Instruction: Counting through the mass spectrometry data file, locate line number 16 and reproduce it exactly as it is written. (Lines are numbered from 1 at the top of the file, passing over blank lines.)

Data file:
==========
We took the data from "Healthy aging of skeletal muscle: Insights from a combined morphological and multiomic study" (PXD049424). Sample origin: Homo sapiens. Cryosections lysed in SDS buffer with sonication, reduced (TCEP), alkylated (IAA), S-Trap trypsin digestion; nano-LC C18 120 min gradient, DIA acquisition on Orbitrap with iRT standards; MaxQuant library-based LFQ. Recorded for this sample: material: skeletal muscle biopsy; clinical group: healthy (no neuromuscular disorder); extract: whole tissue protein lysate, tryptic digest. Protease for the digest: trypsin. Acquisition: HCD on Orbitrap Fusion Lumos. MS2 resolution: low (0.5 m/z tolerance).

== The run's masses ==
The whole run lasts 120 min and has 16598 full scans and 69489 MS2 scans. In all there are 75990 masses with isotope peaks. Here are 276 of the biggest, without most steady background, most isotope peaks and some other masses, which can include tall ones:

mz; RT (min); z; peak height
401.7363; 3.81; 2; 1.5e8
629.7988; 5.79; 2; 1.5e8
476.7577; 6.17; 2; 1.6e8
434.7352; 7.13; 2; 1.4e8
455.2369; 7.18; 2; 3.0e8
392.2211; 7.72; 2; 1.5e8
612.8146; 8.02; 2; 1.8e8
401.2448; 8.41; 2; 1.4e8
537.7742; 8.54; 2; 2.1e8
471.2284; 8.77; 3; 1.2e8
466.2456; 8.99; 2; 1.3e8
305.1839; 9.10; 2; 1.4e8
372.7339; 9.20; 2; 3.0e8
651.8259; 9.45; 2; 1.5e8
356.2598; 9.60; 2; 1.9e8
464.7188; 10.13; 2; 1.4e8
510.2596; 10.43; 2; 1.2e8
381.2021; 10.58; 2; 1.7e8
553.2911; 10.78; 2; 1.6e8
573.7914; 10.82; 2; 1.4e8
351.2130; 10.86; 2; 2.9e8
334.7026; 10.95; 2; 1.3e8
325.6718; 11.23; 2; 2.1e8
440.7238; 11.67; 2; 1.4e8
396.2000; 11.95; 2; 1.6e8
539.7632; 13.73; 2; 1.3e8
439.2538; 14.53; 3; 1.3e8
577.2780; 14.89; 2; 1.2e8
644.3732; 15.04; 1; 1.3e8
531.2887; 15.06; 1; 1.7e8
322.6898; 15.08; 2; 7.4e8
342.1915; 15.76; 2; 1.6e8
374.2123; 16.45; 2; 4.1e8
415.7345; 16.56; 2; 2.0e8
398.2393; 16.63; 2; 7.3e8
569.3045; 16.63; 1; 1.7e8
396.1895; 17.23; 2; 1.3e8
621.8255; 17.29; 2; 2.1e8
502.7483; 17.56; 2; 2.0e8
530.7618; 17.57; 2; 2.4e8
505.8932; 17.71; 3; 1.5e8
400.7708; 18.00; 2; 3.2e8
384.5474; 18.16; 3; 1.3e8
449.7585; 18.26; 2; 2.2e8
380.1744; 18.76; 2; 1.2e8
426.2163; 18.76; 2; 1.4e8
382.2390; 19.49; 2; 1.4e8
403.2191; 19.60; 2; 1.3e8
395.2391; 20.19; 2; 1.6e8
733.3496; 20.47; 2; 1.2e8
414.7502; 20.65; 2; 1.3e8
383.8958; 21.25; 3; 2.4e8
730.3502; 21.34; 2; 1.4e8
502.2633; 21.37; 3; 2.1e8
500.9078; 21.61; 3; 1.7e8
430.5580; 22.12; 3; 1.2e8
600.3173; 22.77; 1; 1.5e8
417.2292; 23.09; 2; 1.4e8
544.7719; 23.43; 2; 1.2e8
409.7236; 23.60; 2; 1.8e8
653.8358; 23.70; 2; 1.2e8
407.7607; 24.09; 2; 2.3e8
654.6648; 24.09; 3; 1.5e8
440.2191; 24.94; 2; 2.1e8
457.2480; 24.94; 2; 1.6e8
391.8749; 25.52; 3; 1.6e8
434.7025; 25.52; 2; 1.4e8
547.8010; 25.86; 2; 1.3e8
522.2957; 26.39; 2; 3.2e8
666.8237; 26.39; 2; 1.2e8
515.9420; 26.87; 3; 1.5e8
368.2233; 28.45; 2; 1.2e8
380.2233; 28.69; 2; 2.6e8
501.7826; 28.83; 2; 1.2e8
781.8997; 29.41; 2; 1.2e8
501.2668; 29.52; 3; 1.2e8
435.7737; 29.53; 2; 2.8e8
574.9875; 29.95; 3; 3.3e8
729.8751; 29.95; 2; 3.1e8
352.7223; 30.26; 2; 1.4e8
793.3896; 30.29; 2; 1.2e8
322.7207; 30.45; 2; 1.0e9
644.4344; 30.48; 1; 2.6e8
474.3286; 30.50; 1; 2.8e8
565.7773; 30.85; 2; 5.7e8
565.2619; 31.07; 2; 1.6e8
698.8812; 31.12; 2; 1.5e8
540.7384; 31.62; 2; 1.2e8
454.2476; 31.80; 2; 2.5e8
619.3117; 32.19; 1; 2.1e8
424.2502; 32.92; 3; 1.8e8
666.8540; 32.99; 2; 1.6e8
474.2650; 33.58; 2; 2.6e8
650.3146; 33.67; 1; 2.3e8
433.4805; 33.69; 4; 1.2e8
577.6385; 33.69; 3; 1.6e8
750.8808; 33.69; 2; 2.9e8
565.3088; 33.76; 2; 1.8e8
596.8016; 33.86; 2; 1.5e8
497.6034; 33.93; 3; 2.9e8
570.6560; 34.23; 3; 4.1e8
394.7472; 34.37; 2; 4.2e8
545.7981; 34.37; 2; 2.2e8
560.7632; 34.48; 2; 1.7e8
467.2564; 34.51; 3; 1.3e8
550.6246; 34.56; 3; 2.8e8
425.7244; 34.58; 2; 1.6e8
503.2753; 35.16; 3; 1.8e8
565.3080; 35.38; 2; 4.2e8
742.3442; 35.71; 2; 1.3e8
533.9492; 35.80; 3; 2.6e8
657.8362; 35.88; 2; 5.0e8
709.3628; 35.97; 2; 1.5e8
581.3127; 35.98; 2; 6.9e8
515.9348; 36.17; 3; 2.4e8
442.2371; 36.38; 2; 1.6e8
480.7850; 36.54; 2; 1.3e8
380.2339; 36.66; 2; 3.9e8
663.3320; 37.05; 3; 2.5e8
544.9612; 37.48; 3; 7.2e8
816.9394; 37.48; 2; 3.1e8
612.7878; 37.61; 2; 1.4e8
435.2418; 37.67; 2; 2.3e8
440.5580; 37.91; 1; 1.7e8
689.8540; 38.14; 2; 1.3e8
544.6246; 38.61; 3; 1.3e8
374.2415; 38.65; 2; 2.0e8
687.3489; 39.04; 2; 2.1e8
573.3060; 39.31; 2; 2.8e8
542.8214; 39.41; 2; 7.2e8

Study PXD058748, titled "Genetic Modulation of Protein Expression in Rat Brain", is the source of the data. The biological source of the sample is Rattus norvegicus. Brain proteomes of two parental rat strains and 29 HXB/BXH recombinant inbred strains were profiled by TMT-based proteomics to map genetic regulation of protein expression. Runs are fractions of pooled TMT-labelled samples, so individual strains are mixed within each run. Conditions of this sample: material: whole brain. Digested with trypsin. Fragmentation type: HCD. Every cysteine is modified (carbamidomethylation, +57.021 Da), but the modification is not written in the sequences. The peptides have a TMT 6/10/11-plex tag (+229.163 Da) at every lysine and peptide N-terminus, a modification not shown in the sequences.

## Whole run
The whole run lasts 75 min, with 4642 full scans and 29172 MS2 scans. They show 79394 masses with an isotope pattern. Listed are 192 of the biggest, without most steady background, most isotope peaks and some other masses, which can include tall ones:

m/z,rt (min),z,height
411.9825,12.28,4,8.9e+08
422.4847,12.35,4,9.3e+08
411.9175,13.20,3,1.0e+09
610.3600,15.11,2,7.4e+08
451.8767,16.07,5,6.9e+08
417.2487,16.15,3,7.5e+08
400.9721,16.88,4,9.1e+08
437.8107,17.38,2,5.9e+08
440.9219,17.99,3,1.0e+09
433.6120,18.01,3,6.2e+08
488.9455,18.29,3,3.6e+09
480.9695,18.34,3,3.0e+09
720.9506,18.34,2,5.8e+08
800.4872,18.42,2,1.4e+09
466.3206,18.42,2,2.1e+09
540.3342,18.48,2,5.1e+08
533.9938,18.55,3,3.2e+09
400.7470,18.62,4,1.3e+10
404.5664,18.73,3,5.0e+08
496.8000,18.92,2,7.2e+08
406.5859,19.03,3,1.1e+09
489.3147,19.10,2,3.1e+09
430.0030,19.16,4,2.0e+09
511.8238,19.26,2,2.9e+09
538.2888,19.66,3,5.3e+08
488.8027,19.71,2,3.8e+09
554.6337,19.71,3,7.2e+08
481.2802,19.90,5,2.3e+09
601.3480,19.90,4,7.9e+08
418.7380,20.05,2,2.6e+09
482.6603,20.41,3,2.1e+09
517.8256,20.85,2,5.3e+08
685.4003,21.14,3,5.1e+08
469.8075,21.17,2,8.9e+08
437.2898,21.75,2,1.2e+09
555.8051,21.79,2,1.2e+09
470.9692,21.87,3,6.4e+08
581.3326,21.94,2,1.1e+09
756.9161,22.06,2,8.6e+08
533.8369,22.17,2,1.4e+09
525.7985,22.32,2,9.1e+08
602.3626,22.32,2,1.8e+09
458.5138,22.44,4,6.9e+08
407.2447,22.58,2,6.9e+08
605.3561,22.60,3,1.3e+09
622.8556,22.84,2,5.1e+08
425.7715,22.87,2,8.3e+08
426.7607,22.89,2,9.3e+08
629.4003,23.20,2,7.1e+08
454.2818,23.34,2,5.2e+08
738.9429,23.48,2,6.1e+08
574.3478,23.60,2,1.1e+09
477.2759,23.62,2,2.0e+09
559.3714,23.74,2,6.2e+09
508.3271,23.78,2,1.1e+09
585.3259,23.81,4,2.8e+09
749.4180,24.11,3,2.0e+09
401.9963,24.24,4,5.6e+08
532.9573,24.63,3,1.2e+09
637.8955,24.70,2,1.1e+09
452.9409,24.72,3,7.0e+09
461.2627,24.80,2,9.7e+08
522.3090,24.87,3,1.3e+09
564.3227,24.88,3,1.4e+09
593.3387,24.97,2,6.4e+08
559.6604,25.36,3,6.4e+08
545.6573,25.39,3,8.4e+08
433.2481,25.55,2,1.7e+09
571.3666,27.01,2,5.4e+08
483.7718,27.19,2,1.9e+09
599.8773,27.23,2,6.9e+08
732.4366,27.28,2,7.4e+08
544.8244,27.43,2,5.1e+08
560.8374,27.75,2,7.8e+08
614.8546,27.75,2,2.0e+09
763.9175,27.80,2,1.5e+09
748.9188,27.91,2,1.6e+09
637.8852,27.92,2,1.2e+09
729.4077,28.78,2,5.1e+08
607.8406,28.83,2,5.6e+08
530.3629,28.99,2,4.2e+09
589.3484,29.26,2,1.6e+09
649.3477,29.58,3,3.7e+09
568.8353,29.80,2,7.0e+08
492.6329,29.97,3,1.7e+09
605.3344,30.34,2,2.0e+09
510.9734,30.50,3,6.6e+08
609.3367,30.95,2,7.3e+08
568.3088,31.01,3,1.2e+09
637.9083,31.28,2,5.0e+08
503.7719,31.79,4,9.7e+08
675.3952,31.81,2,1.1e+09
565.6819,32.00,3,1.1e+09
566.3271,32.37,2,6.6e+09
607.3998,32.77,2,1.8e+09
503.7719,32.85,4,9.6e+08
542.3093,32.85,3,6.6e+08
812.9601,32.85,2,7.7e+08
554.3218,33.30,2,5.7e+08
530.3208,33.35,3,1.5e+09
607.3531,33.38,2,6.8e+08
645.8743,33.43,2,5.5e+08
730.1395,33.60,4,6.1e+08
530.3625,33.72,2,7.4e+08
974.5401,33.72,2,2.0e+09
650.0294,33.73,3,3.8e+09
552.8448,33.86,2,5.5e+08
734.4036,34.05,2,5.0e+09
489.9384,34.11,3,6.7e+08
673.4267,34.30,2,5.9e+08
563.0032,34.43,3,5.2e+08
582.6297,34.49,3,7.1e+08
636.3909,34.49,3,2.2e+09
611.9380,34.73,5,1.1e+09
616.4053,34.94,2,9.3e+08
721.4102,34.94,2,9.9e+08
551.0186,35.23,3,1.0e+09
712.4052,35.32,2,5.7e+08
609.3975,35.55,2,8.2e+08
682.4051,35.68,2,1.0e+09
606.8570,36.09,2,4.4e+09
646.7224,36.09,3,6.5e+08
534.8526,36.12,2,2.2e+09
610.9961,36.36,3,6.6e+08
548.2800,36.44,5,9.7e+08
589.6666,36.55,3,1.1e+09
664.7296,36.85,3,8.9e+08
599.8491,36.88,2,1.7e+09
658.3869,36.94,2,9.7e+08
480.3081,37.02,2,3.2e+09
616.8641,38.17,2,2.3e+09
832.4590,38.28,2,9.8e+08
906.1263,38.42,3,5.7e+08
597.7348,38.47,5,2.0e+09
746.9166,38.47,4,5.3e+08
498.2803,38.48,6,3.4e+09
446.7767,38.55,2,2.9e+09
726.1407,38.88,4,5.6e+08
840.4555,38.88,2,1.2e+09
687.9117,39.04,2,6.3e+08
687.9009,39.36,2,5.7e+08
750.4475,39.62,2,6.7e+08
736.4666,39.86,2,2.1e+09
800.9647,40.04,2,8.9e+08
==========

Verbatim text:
305.1839; 9.10; 2; 1.4e8